Former News of the World chief reporter Neville Thurlbeck today said he had been "proud" to work for the now-defunct Sunday tabloid.
He told the Leveson Inquiry into press standards: "My experience of the News of the World is that it was highly professional.
"It was staffed by some of the best journalists in Fleet Street, who worked with great diligence."
Mr Thurlbeck was one of a series of reporters, executives and lawyers linked to News International giving evidence to the inquiry this week.
He said: "I was proud to work alongside all of my colleagues and I had enormous respect for all of them.
"There may have been a small caucus of people who give us a bad reputation now. Unfortunately the bulk of those very decent journalists have been tainted by that and are now finding it extremely difficult to get work.
"My experience of working with the vast majority of people on the News of the World was wonderful. They are an exceptional bunch of people who could work on any newspaper in the world.
"The News of the World was not the best-selling newspaper in the world for nothing. It was there because it was put together by some of the most gifted journalists of their generation.
"I was proud to be part of that organisation."
Mazher Mahmood, the newspaper's former investigations editor told the inquiry that he did not "entrap" people.
He said that his most high-profile story had been about Pakistani cricketers subsequently convicted of match-fixing.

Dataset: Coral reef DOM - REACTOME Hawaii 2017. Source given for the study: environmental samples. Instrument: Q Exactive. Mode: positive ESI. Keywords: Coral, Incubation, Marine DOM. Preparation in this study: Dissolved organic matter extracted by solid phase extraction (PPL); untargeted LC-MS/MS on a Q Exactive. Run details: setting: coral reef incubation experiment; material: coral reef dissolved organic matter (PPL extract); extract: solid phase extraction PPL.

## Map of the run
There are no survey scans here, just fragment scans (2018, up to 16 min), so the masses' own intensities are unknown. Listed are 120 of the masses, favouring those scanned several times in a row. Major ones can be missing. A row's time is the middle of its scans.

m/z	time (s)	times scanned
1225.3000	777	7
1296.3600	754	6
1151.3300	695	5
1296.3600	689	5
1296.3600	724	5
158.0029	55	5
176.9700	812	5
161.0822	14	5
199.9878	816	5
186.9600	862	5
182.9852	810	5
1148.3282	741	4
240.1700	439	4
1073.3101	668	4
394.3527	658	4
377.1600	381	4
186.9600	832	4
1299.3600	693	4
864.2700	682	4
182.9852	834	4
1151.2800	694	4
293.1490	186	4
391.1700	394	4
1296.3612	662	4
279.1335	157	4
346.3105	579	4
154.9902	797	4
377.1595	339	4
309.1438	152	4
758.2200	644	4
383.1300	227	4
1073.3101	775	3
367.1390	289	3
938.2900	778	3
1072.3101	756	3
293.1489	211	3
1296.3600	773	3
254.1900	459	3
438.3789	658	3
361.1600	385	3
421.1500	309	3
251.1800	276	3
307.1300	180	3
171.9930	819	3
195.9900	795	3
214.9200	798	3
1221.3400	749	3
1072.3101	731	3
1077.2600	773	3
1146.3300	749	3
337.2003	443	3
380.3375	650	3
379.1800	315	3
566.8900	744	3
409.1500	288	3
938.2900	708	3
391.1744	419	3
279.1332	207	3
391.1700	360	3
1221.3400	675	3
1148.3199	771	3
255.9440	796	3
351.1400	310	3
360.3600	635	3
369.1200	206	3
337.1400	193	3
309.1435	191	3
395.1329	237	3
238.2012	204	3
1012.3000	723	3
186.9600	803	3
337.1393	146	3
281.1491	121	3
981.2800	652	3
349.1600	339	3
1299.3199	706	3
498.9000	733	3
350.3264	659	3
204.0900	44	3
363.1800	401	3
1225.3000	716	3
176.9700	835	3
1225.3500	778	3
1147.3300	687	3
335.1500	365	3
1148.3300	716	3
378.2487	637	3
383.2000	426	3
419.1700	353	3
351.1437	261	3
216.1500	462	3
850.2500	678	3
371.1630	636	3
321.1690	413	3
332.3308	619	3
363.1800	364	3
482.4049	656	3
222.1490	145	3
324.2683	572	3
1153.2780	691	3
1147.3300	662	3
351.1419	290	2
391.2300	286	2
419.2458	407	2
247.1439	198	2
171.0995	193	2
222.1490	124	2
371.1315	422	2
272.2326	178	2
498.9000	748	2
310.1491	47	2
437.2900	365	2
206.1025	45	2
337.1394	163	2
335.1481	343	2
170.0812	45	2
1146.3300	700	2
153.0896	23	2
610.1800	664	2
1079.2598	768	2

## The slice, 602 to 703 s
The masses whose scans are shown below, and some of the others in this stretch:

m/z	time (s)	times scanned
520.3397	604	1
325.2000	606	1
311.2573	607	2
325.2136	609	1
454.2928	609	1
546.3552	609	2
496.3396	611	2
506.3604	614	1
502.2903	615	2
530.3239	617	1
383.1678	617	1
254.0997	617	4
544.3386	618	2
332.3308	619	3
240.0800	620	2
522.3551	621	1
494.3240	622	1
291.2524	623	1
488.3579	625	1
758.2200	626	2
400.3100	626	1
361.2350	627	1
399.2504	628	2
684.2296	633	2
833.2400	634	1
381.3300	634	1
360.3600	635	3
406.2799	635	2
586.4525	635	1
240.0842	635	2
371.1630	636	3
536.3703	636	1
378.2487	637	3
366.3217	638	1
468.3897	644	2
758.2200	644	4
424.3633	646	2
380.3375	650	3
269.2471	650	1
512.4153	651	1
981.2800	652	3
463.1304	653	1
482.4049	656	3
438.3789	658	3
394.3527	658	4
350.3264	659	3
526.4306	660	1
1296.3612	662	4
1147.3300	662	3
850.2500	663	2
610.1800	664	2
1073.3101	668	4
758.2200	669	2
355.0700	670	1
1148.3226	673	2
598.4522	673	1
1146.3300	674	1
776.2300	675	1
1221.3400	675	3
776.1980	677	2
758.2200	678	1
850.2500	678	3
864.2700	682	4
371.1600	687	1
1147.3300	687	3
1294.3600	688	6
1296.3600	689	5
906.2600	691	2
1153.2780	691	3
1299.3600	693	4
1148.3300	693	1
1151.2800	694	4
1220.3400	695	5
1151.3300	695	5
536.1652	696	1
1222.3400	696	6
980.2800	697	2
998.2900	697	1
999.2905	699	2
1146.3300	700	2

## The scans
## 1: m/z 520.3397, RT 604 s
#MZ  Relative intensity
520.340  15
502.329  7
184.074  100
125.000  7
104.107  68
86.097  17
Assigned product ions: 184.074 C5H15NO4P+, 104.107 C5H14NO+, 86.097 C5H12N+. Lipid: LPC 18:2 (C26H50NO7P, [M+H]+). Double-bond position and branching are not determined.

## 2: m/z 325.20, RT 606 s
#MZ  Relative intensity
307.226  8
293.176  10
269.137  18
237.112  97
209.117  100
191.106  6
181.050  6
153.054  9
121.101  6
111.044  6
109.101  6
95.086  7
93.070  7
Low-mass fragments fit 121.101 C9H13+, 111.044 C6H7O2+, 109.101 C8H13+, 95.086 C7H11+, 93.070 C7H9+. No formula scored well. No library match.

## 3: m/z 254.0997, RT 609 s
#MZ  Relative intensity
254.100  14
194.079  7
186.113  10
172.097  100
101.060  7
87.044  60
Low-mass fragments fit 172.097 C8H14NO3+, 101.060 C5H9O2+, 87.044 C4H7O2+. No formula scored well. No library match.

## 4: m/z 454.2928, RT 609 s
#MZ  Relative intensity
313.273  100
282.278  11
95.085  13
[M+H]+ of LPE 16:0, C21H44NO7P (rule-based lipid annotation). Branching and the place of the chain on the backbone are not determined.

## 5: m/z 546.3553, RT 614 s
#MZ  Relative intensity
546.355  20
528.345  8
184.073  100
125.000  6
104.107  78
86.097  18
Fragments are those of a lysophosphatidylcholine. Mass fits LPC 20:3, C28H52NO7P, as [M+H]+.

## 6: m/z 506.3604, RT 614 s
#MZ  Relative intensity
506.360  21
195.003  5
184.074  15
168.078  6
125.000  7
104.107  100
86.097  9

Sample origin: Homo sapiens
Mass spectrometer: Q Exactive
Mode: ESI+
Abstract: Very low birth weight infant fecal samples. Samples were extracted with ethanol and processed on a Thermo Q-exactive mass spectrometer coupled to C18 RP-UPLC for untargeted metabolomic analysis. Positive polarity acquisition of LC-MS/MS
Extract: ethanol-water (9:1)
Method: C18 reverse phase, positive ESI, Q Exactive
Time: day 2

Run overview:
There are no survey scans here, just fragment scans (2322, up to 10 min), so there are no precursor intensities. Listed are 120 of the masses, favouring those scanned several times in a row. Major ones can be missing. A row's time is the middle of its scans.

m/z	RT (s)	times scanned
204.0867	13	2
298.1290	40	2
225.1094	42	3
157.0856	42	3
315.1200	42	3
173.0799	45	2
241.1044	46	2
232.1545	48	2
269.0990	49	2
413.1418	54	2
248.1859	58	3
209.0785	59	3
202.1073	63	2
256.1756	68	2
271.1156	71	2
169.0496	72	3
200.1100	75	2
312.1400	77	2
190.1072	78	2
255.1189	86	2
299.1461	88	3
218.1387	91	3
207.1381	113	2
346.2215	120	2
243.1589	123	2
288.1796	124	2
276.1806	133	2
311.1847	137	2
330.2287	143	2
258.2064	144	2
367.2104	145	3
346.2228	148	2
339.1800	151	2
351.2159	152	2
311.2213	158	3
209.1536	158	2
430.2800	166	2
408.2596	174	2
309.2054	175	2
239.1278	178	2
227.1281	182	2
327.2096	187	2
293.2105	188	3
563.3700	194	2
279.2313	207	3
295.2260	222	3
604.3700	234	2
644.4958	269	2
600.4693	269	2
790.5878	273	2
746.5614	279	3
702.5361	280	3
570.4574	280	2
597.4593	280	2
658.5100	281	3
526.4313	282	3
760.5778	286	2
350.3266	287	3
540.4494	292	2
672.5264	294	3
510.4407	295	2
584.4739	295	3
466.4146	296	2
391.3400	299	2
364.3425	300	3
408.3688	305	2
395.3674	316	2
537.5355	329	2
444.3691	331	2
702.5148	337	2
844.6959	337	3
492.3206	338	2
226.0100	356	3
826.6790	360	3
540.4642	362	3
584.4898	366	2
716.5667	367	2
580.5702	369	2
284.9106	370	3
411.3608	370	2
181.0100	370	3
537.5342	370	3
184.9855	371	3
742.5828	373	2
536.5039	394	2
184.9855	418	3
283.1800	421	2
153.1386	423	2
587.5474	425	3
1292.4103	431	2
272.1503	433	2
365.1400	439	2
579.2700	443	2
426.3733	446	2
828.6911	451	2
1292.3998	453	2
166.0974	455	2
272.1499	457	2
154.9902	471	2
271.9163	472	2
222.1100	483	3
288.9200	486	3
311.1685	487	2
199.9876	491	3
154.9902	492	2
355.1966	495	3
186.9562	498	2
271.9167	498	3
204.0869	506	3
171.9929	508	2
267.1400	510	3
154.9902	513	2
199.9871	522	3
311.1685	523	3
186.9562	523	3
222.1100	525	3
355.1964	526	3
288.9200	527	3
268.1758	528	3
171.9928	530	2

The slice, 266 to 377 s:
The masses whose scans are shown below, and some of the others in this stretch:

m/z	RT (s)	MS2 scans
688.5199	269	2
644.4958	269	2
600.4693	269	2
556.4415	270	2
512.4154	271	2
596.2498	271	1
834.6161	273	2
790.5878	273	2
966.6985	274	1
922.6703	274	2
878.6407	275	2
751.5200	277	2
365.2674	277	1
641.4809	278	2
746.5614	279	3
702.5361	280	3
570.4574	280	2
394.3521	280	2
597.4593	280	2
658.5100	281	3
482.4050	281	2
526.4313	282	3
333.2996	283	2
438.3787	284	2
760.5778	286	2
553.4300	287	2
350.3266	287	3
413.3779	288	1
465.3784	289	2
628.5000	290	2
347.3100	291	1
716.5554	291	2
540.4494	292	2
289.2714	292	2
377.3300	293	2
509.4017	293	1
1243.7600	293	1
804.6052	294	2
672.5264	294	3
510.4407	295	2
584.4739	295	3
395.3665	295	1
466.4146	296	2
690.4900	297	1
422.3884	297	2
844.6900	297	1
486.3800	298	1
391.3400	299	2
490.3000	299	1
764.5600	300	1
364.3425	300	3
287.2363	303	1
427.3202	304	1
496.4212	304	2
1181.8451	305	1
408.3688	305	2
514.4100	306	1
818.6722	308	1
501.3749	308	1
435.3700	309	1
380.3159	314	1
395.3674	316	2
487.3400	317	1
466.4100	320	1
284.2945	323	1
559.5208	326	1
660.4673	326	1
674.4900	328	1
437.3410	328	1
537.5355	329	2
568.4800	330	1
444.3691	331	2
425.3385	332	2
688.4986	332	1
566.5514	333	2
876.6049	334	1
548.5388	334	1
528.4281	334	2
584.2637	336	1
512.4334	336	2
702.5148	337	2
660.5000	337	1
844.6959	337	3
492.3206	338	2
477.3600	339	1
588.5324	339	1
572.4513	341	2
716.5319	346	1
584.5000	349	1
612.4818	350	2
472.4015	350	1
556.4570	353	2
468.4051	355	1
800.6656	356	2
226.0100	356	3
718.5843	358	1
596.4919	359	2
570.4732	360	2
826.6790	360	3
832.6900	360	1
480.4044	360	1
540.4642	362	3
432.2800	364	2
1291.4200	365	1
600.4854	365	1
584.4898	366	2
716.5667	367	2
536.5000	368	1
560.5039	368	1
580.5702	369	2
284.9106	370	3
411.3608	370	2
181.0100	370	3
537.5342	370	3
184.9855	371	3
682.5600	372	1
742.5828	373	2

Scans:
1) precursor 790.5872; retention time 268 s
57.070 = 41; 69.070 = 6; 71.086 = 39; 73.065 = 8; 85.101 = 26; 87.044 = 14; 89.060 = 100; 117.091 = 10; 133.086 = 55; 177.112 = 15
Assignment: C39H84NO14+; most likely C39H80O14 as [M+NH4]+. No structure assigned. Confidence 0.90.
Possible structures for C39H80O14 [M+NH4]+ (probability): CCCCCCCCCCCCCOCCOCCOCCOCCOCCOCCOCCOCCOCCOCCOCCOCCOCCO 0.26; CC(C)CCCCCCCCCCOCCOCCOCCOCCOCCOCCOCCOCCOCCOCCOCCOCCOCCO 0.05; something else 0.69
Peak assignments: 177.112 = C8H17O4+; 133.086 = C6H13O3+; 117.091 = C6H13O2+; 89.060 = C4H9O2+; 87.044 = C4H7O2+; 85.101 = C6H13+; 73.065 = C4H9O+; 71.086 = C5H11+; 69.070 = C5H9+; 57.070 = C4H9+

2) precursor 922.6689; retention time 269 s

Mr Mahmood, who became known for disguising himself as a "fake sheikh" to carry out undercover reporting, described how he had exposed "criminal and moral wrongdoing" during a 20-year career at the News of the World.
He said that his work had led to more than 260 "successful criminal prosecutions" and added that the people in his stories were "predisposed" to commit crimes.
"It is annoying, this myth of entrapment," he said. "We don't entrap people. Frankly, I don't believe you can entrap people in the manner they suggest."
Asked about the subject of one investigation, he said the newspaper provided the "environment for him to commit the crime - a crime which he was pre-disposed to commit".
"These are people who are pre-disposed to commit these crimes anyway," he said.
"All I am doing is providing a snapshot of what they are doing anyway.
"No matter what the size of the carrot, you cannot entrap people into committing these crimes. However, the public perception is that because they have been offered a huge carrot, that has resulted in the crime taking place."